Dave Bittner: Security firm Akamai recently released the latest version of their State of the Internet report, with this round focusing on the security of APIs. Steve Ragan is a security researcher at Akamai, and he joins us with highlights from the report. 

Steve Ragan: Over the last 10 to 15 years, we've gotten really good at strengthening application development, SDLCs and things like this. But when you look at modern web applications and compare them to, like, API-focused applications, you see that the API stuff is sort of - not regressing, but they're experiencing the same growing pains that web applications did years ago. It's like history repeating itself. 

Steve Ragan: And that became very clear when you looked at, like, the Spring Boot applications that we examined in the report. We're talking hardcoded credentials, SQL injection vulnerabilities, cross-site scripting, configuration problems. You know, just all the stuff we saw with web apps years ago, you're seeing it now in API development. It's growing pains. Like, it's nothing that can't be fixed. And so we explored that. That was one of the big highlights for me personally as I was writing the report. 

Steve Ragan: The other thing that stood out was watching the criminals target APIs and the way they were going about it. So I highlighted one instance in the report, and it's - Willow is the name of the application, really popular service for developers. Well, what the criminals are doing is they're scanning the web and looking for the configuration files. And in a lot of these files, you'll find the necessary API key credentials. The criminal gets a hold of that. They take your access and use it for their gain, which is very, very bad if you consider that, you know, it's used for text messaging and email communications, things like that. So that was another standout for me. 

Dave Bittner: And what are the take-homes here in terms of recommendations based on the information that you all have gathered? 

Steve Ragan: So one of the big, big take-homes for me - and we highlighted this when it came in - is organizations need to not only know what their APIs are - like, what they're using and how they're using them. They need to make sure that they can find all of them in their organization. So track them. Find them down and, you know, figure out where they are and how they're being used because a lot of organizations have had incidents involving APIs, and they weren't even aware the API existed. So that's a problem.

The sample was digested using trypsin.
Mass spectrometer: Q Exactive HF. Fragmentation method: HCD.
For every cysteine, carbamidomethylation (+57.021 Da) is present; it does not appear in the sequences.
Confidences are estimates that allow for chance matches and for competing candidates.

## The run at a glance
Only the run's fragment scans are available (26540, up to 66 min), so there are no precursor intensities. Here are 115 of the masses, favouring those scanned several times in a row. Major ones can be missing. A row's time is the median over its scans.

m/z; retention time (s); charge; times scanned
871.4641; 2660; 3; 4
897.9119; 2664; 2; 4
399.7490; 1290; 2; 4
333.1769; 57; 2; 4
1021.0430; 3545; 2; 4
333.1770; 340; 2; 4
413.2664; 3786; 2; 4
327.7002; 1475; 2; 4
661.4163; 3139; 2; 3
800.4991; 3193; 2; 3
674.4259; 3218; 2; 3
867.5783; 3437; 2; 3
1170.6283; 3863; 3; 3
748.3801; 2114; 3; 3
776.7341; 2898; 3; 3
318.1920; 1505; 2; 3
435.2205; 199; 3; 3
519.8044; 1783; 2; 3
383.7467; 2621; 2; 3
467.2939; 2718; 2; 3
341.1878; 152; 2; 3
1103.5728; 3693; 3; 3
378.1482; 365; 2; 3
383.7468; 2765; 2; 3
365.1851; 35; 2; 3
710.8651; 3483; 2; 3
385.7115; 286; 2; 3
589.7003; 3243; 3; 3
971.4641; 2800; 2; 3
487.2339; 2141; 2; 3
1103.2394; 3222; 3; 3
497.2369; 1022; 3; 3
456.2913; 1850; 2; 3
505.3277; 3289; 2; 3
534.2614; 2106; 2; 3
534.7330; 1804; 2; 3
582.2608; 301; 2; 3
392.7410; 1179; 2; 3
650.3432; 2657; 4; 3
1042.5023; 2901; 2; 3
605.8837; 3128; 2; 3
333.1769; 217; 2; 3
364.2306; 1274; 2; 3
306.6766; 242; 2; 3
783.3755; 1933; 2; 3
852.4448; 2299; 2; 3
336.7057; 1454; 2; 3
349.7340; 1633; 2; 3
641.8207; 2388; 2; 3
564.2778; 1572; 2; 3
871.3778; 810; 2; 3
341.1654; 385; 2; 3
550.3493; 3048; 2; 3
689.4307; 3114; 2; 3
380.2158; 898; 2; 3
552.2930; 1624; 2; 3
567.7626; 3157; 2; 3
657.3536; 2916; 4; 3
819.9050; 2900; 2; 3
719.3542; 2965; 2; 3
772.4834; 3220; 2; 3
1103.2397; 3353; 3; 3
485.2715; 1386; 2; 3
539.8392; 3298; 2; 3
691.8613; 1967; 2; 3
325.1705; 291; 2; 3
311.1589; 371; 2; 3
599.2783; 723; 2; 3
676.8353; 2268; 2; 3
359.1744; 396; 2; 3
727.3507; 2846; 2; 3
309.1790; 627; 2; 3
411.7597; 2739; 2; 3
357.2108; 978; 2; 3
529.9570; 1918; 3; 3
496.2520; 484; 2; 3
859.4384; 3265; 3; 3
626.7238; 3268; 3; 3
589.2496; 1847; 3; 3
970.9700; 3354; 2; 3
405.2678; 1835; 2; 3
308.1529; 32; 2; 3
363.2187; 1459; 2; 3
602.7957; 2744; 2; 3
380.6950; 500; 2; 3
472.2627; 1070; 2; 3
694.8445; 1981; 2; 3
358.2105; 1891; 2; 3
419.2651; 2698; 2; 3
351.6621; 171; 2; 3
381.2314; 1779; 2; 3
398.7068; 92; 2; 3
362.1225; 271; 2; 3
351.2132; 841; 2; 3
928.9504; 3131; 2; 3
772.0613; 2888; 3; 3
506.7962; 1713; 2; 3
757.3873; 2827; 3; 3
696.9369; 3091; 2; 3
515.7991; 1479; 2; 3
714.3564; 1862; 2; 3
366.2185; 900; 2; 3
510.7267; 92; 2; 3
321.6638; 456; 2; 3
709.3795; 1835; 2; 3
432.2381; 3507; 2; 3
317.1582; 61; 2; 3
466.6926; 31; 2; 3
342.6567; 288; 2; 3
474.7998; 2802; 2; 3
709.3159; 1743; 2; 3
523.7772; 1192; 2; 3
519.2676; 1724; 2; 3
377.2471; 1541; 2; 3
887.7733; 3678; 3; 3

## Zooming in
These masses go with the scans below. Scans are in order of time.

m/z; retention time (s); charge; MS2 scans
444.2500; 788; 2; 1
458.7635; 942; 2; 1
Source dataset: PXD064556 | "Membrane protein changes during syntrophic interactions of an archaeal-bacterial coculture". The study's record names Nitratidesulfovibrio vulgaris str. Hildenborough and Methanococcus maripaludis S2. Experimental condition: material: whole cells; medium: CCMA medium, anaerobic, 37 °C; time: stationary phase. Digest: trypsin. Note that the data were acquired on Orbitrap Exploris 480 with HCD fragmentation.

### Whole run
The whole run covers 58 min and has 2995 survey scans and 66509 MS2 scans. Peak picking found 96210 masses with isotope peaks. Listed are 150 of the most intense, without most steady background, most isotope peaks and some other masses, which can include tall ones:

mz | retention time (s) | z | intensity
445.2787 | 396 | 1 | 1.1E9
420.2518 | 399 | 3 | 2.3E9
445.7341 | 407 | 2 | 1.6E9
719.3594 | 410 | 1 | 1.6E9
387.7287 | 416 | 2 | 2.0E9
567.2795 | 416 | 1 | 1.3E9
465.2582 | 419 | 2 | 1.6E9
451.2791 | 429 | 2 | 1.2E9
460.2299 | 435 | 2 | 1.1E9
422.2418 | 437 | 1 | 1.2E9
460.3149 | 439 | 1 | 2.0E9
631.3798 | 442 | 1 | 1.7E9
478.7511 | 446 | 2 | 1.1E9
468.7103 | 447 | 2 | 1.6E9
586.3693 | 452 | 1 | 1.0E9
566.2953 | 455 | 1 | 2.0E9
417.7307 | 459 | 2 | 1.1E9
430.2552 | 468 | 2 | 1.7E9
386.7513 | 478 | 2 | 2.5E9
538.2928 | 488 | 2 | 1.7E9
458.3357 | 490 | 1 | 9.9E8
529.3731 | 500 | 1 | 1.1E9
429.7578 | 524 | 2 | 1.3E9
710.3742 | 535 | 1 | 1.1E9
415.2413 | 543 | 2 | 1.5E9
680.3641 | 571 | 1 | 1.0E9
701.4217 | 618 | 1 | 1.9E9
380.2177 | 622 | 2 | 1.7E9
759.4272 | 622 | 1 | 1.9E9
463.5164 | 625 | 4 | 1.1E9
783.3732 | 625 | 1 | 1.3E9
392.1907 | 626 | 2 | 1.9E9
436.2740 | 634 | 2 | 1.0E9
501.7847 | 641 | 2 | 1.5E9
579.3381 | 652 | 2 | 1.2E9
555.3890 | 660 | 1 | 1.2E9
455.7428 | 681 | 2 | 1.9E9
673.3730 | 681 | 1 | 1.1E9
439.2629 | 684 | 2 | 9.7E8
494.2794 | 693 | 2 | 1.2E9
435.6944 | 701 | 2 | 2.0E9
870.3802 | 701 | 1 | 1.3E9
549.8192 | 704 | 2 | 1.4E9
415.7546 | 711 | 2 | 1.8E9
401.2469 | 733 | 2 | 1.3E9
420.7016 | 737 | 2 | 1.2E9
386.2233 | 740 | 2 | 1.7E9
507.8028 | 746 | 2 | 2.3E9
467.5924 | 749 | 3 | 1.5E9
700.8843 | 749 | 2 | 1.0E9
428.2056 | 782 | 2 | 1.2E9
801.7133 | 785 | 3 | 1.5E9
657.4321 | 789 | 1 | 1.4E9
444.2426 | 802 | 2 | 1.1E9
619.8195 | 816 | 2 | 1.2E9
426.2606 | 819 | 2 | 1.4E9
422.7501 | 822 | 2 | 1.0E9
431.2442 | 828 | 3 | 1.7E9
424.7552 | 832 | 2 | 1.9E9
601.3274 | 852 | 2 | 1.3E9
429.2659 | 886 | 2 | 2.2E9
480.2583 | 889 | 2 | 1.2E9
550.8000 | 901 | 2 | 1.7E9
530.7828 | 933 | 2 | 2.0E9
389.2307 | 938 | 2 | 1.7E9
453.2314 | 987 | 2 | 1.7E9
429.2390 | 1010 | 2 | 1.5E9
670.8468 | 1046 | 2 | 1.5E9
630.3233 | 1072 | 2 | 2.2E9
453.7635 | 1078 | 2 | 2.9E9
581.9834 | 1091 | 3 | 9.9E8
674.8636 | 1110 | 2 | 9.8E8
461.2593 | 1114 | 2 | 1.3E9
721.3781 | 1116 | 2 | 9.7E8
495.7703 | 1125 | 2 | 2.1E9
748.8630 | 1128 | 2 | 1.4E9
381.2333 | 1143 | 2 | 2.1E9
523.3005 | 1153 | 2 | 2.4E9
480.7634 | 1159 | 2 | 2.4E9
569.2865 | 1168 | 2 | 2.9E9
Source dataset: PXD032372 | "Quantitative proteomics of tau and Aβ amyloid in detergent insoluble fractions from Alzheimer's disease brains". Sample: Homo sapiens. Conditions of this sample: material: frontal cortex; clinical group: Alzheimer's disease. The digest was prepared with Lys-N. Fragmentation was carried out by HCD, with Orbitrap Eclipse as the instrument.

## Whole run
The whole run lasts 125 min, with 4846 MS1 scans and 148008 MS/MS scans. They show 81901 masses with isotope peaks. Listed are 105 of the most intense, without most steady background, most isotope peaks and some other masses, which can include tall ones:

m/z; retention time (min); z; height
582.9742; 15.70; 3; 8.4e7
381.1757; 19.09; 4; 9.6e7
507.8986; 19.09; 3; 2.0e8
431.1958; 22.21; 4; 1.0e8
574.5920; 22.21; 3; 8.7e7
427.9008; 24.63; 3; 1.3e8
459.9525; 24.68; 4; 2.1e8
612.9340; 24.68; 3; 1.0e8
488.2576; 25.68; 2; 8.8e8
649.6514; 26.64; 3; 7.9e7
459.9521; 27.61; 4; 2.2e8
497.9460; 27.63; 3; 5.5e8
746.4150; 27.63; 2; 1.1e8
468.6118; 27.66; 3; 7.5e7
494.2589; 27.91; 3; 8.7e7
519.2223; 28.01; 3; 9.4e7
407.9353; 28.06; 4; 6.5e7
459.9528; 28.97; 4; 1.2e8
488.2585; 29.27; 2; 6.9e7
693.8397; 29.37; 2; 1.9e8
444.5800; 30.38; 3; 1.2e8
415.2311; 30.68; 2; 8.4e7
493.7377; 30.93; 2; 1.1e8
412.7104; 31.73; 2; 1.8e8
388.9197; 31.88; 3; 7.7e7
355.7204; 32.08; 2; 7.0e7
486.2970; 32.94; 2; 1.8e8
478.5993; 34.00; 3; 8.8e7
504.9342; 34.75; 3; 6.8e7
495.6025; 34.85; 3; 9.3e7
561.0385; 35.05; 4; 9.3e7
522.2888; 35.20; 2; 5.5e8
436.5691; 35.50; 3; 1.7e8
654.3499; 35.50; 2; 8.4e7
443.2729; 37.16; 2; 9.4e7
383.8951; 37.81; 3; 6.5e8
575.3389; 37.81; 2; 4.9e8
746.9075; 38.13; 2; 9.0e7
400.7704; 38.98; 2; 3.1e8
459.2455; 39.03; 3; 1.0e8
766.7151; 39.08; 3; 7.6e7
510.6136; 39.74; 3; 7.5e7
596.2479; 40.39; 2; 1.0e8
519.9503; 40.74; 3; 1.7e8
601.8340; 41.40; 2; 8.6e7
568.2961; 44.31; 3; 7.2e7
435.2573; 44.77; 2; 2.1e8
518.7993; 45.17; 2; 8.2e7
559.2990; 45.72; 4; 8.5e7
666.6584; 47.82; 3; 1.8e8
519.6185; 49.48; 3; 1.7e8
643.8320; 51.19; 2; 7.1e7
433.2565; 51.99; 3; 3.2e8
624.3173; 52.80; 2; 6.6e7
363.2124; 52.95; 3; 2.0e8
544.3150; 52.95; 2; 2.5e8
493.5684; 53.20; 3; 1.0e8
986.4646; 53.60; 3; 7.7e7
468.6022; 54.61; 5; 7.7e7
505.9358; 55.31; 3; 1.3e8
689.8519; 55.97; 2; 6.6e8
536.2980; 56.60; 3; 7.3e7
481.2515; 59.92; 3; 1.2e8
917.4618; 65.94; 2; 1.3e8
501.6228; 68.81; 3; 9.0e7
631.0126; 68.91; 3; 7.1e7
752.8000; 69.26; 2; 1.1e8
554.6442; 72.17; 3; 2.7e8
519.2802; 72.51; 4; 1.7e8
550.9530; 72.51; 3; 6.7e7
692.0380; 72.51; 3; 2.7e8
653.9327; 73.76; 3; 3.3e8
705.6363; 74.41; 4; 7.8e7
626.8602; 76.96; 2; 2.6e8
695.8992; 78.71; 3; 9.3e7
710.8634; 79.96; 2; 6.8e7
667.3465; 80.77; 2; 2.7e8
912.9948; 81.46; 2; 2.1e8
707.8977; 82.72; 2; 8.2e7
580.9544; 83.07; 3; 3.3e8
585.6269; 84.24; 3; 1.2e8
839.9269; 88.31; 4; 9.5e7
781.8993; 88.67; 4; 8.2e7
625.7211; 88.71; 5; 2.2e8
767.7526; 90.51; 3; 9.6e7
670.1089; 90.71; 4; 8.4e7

Steve Ragan: And then you look at - you know, now that you know where they are, test them. Understand, you know - are there any vulnerabilities with the API connector itself? Are there any vulnerabilities within the application that's leveraging the API? Test that stuff. You know, there's plenty of tools in the market and education available for developers. Take advantage of it. 

Steve Ragan: And, of course, when it comes to the overall picture, leverage your existing WAF infrastructure and identity management stuff alongside any of your API security offerings. And what I mean by that is tie it all together. You know, if you're using single sign-on or, you know, really locked-down access management at your organization or for your customers, make sure you tie that into all of your mobile apps or your web-based apps leveraging APIs because what criminals will do is they look for those gaps, and they look for those weaknesses. And they start to, you know, focus on that for exploitation. 

Dave Bittner: You know, you mentioned at the outset that this report was the result of a collaboration. And it strikes me that I'm seeing more and more of that in the security world, that people are reaching out to, you know, colleagues and sometimes even competitors to try to come up with better insights than they'd be able to get on their own. 

Steve Ragan: Absolutely. And that's the way it should be, and it should have been like that from all along. So obviously, Akamai is a security company. We're never going to, you know, back away from that. But our overall reaching goal - and this is the same for a lot of companies in the space and a lot of security professionals. We just want to make the world safer. We want to make the world better, more secure. We want to see people learn. We want to educate. And if that means, you know, collaboration between competitors or collaboration between, you know, companies operating in the same space or, in some cases, different areas of the security industry, then that's what needs to happen.